No matter how you receive payment, babysitting is a business that generates income. Because of this, the Internal Revenue Service requires you to report all your earnings from babysitting when you file your income taxes. Although reporting income is slightly easier if you received cash for an incidental amount of babysitting than if it were a year-round occupation, filing income taxes based upon your babysitting earnings is required by law. In some instances, such as if you're employed as a nanny, your employer must pay payroll taxes on your earnings.
Reporting Miscellaneous Income
If you receive cash for small amounts of babysitting performed throughout the year, even if it's paid babysitting for a relative, the IRS allows you to report it as miscellaneous income if you earned less than $400 a year on the activity. Many teenage babysitters’ earnings will fall under this rule. In this case, report babysitting income on Line 21, miscellaneous income, of your 1040. These earnings are simply subject to the same income tax rate as other earnings; in the case of many teenage babysitters, the tax burden may be offset by deductions and tax credits.
Reporting Self-Employed Income
If you babysit and receive more than $400 either in cash or checks in a year, your tax situation becomes slightly more complicated. The IRS considers anyone who earns more than $400 in an activity self-employed and assesses self-employment taxes against the earnings. Using Schedule C or Schedule C-EZ to report self-employment earnings, you'll face a self-employment tax – the equivalent to payroll taxes if you worked for an employer – of 13.3 percent of all earnings up to $106,800 in tax year 2012. If your babysitting business earns more than $106,800, earnings above that threshold are taxed at a 2.9 percent rate. After you pay self-employment taxes on these babysitting earnings, you'll also be required to pay income tax.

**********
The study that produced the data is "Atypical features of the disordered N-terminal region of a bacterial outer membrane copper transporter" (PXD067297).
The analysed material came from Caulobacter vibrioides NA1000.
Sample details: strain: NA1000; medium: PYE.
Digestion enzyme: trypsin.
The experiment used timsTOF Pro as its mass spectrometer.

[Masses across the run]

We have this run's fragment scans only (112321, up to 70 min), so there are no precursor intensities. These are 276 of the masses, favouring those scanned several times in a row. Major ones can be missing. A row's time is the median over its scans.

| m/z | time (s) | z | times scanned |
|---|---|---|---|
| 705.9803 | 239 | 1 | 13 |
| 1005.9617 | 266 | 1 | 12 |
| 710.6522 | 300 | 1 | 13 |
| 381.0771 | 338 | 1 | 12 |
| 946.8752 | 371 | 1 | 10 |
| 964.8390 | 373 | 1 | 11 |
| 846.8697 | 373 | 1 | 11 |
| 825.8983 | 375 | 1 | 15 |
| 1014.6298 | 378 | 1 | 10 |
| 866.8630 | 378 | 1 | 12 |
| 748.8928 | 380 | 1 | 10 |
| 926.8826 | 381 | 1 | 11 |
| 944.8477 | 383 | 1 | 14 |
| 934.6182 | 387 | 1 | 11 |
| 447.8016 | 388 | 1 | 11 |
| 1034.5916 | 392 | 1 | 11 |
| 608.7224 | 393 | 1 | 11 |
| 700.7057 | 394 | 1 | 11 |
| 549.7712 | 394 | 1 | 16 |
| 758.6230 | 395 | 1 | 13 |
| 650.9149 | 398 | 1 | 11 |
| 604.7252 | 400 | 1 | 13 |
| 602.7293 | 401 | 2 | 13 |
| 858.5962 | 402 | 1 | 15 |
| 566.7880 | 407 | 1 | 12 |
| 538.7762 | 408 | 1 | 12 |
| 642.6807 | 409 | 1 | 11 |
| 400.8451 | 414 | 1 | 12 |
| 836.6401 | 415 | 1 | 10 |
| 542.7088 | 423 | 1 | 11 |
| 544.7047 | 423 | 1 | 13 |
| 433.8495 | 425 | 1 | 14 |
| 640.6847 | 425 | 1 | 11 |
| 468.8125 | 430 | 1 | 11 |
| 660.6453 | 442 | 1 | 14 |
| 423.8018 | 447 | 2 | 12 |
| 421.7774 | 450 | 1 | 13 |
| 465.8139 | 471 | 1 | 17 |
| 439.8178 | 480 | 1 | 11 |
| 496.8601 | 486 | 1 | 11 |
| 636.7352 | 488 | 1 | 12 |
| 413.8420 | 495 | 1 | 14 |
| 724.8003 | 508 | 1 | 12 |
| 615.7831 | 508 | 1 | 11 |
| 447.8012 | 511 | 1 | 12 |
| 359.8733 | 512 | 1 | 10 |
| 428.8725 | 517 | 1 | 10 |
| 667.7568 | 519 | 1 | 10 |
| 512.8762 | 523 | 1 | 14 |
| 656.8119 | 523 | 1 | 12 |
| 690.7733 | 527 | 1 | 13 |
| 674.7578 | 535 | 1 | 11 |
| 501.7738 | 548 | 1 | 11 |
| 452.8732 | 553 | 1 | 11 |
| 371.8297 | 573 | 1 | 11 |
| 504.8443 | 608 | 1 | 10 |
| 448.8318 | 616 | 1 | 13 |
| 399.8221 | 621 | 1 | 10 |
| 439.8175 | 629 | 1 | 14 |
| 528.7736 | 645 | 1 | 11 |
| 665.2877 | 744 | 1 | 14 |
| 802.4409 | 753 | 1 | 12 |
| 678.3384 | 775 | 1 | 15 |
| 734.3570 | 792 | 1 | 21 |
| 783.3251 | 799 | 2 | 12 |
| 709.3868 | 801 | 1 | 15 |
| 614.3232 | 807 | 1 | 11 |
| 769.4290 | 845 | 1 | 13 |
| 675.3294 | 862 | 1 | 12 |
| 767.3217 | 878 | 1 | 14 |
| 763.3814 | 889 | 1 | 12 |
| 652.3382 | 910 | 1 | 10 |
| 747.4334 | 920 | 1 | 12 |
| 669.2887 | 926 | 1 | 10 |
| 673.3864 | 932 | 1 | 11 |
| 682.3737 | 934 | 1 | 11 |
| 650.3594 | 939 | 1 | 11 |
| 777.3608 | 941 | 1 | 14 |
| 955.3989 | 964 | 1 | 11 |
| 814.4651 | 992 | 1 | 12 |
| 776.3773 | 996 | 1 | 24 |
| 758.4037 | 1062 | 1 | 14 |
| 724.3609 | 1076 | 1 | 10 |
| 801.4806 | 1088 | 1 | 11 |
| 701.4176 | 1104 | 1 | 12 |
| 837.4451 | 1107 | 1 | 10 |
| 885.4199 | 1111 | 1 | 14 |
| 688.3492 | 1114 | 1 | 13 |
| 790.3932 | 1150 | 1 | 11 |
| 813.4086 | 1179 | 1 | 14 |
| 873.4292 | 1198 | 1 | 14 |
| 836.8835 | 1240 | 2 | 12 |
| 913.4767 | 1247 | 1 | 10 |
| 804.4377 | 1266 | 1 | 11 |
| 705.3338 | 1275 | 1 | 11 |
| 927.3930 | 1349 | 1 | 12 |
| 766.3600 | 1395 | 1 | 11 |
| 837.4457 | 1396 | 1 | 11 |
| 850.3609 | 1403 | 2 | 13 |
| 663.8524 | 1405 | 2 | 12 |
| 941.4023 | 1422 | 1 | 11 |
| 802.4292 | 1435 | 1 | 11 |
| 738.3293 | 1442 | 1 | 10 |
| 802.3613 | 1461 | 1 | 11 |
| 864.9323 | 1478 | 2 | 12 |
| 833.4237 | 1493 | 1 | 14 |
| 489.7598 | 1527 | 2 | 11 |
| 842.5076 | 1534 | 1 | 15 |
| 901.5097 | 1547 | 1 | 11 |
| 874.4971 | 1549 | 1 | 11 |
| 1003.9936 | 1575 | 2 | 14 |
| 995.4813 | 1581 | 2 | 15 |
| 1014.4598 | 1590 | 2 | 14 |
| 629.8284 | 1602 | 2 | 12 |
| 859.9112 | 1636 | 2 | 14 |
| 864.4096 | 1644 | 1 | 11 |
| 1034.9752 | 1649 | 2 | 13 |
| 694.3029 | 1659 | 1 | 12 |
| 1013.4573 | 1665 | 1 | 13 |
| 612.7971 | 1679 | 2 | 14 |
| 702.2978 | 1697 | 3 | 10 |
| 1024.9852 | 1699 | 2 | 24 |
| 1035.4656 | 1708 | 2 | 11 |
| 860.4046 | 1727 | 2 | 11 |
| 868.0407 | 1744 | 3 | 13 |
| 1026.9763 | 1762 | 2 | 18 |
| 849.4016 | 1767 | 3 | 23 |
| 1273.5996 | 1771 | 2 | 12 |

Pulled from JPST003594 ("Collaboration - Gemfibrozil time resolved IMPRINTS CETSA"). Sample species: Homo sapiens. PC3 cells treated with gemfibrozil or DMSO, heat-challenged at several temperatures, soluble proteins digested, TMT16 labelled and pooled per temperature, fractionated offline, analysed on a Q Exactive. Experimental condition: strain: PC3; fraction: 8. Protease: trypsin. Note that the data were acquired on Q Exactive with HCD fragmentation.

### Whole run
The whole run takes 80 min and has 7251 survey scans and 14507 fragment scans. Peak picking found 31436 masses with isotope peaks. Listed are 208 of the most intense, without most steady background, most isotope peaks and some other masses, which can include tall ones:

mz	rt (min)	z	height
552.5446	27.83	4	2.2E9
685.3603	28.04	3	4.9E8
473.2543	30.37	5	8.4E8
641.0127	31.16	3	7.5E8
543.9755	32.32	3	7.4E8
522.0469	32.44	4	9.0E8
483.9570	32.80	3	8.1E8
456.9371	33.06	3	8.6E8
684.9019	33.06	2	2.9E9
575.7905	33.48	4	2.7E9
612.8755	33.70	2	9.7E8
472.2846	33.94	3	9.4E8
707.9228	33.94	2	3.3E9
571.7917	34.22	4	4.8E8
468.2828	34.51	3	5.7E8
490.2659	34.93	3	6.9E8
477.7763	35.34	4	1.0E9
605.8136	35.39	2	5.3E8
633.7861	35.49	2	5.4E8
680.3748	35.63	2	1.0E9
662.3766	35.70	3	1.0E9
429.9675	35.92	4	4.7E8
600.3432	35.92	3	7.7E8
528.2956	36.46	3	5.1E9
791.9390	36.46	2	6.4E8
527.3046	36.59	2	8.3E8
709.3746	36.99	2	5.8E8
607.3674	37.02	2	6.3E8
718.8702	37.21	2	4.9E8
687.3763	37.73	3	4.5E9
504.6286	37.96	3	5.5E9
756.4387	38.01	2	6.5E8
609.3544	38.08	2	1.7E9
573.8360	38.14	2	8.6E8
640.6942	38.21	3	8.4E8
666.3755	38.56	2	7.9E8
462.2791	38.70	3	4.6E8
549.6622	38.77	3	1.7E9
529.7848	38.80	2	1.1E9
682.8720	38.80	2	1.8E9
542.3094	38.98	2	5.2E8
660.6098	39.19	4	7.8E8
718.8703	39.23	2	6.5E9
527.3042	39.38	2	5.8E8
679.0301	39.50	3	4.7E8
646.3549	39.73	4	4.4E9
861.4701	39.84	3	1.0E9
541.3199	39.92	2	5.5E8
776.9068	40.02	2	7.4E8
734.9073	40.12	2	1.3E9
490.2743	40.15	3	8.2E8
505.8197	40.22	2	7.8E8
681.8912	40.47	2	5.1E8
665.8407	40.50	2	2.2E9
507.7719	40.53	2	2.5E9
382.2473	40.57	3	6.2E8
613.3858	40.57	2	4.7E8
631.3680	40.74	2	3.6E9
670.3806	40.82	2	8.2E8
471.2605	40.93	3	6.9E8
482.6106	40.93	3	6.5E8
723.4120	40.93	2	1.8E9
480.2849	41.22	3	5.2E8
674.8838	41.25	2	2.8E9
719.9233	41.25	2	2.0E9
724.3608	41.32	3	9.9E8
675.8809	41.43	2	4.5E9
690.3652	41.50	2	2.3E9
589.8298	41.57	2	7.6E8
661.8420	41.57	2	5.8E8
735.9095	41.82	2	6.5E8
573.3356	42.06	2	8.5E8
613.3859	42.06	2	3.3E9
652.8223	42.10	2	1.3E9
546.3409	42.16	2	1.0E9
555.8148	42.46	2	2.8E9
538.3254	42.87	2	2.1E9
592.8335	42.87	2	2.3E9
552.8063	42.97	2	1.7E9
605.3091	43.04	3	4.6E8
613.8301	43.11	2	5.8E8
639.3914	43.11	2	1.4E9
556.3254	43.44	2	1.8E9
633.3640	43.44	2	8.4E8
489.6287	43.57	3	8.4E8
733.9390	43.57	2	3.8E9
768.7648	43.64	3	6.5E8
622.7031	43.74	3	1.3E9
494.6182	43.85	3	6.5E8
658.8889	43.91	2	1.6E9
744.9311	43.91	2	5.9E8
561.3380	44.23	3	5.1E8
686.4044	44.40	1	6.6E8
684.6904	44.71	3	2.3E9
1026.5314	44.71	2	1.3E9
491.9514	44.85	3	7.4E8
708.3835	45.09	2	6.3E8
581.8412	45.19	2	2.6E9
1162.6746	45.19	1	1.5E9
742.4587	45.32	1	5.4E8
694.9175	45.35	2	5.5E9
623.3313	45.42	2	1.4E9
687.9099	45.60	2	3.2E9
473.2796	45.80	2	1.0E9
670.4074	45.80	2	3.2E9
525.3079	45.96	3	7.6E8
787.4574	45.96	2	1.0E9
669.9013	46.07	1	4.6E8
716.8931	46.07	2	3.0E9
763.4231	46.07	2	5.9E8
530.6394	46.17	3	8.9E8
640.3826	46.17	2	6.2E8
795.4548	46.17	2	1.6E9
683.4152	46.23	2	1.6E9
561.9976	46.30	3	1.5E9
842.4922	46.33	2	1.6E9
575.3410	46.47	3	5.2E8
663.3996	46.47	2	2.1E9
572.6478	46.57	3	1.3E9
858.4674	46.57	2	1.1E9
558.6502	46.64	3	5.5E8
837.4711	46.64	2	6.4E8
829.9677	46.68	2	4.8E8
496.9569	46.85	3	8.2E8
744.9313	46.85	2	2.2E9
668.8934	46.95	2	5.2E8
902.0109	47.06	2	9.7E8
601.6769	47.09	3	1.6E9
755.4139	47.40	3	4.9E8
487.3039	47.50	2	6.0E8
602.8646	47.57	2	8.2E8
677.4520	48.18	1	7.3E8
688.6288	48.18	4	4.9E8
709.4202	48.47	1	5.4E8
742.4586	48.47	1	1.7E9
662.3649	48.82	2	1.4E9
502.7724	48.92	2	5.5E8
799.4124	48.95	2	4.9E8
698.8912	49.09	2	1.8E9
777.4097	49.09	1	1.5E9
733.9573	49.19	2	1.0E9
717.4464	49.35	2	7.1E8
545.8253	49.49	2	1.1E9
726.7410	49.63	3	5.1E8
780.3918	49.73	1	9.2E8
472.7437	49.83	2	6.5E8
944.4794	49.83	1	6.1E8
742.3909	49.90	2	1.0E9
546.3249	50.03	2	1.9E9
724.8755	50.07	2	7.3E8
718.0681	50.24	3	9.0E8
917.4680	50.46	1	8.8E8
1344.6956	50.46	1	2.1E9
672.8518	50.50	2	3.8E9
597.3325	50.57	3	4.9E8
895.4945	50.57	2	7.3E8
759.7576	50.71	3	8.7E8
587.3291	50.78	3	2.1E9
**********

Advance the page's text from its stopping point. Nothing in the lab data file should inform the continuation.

The Nanny Tax
If your employer pays you cash to work as a nanny, a household employee with a fixed schedule who operates under the supervision of your employer in areas such as scheduling and earned more than $1,700 in a year, you’re considered an employee and not subject to self-employment tax. In this case, the IRS requires your employer to make payroll tax deductions and matching contributions to your wages. The law requires your employer to pay 7.65 percent of your income in Social Security and Medicare taxes, and an additional 6.2 percent of the first $7,000 you earn for federal unemployment taxes. You’re required to pay an additional 7.65 percent deduction from your own wages, although your employer may pay this amount out of his pocket if he chooses.
Exemptions to the Nanny Tax
IRS rules on household employees aren’t meant to complicate the lives of families who employ a neighborhood teenager to watch their children every day after school, but rather force employers to pay taxes on full-time servants. Because of this, the IRS exempts employers and babysitters such as students from the nanny-tax restrictions if the babysitter is less than 18 years old on January 1 of the tax year, performs work in a private residence and isn’t primarily employed as a babysitter. In this case, you’ll be expected to report cash babysitting income as a self-employed worker or as miscellaneous income.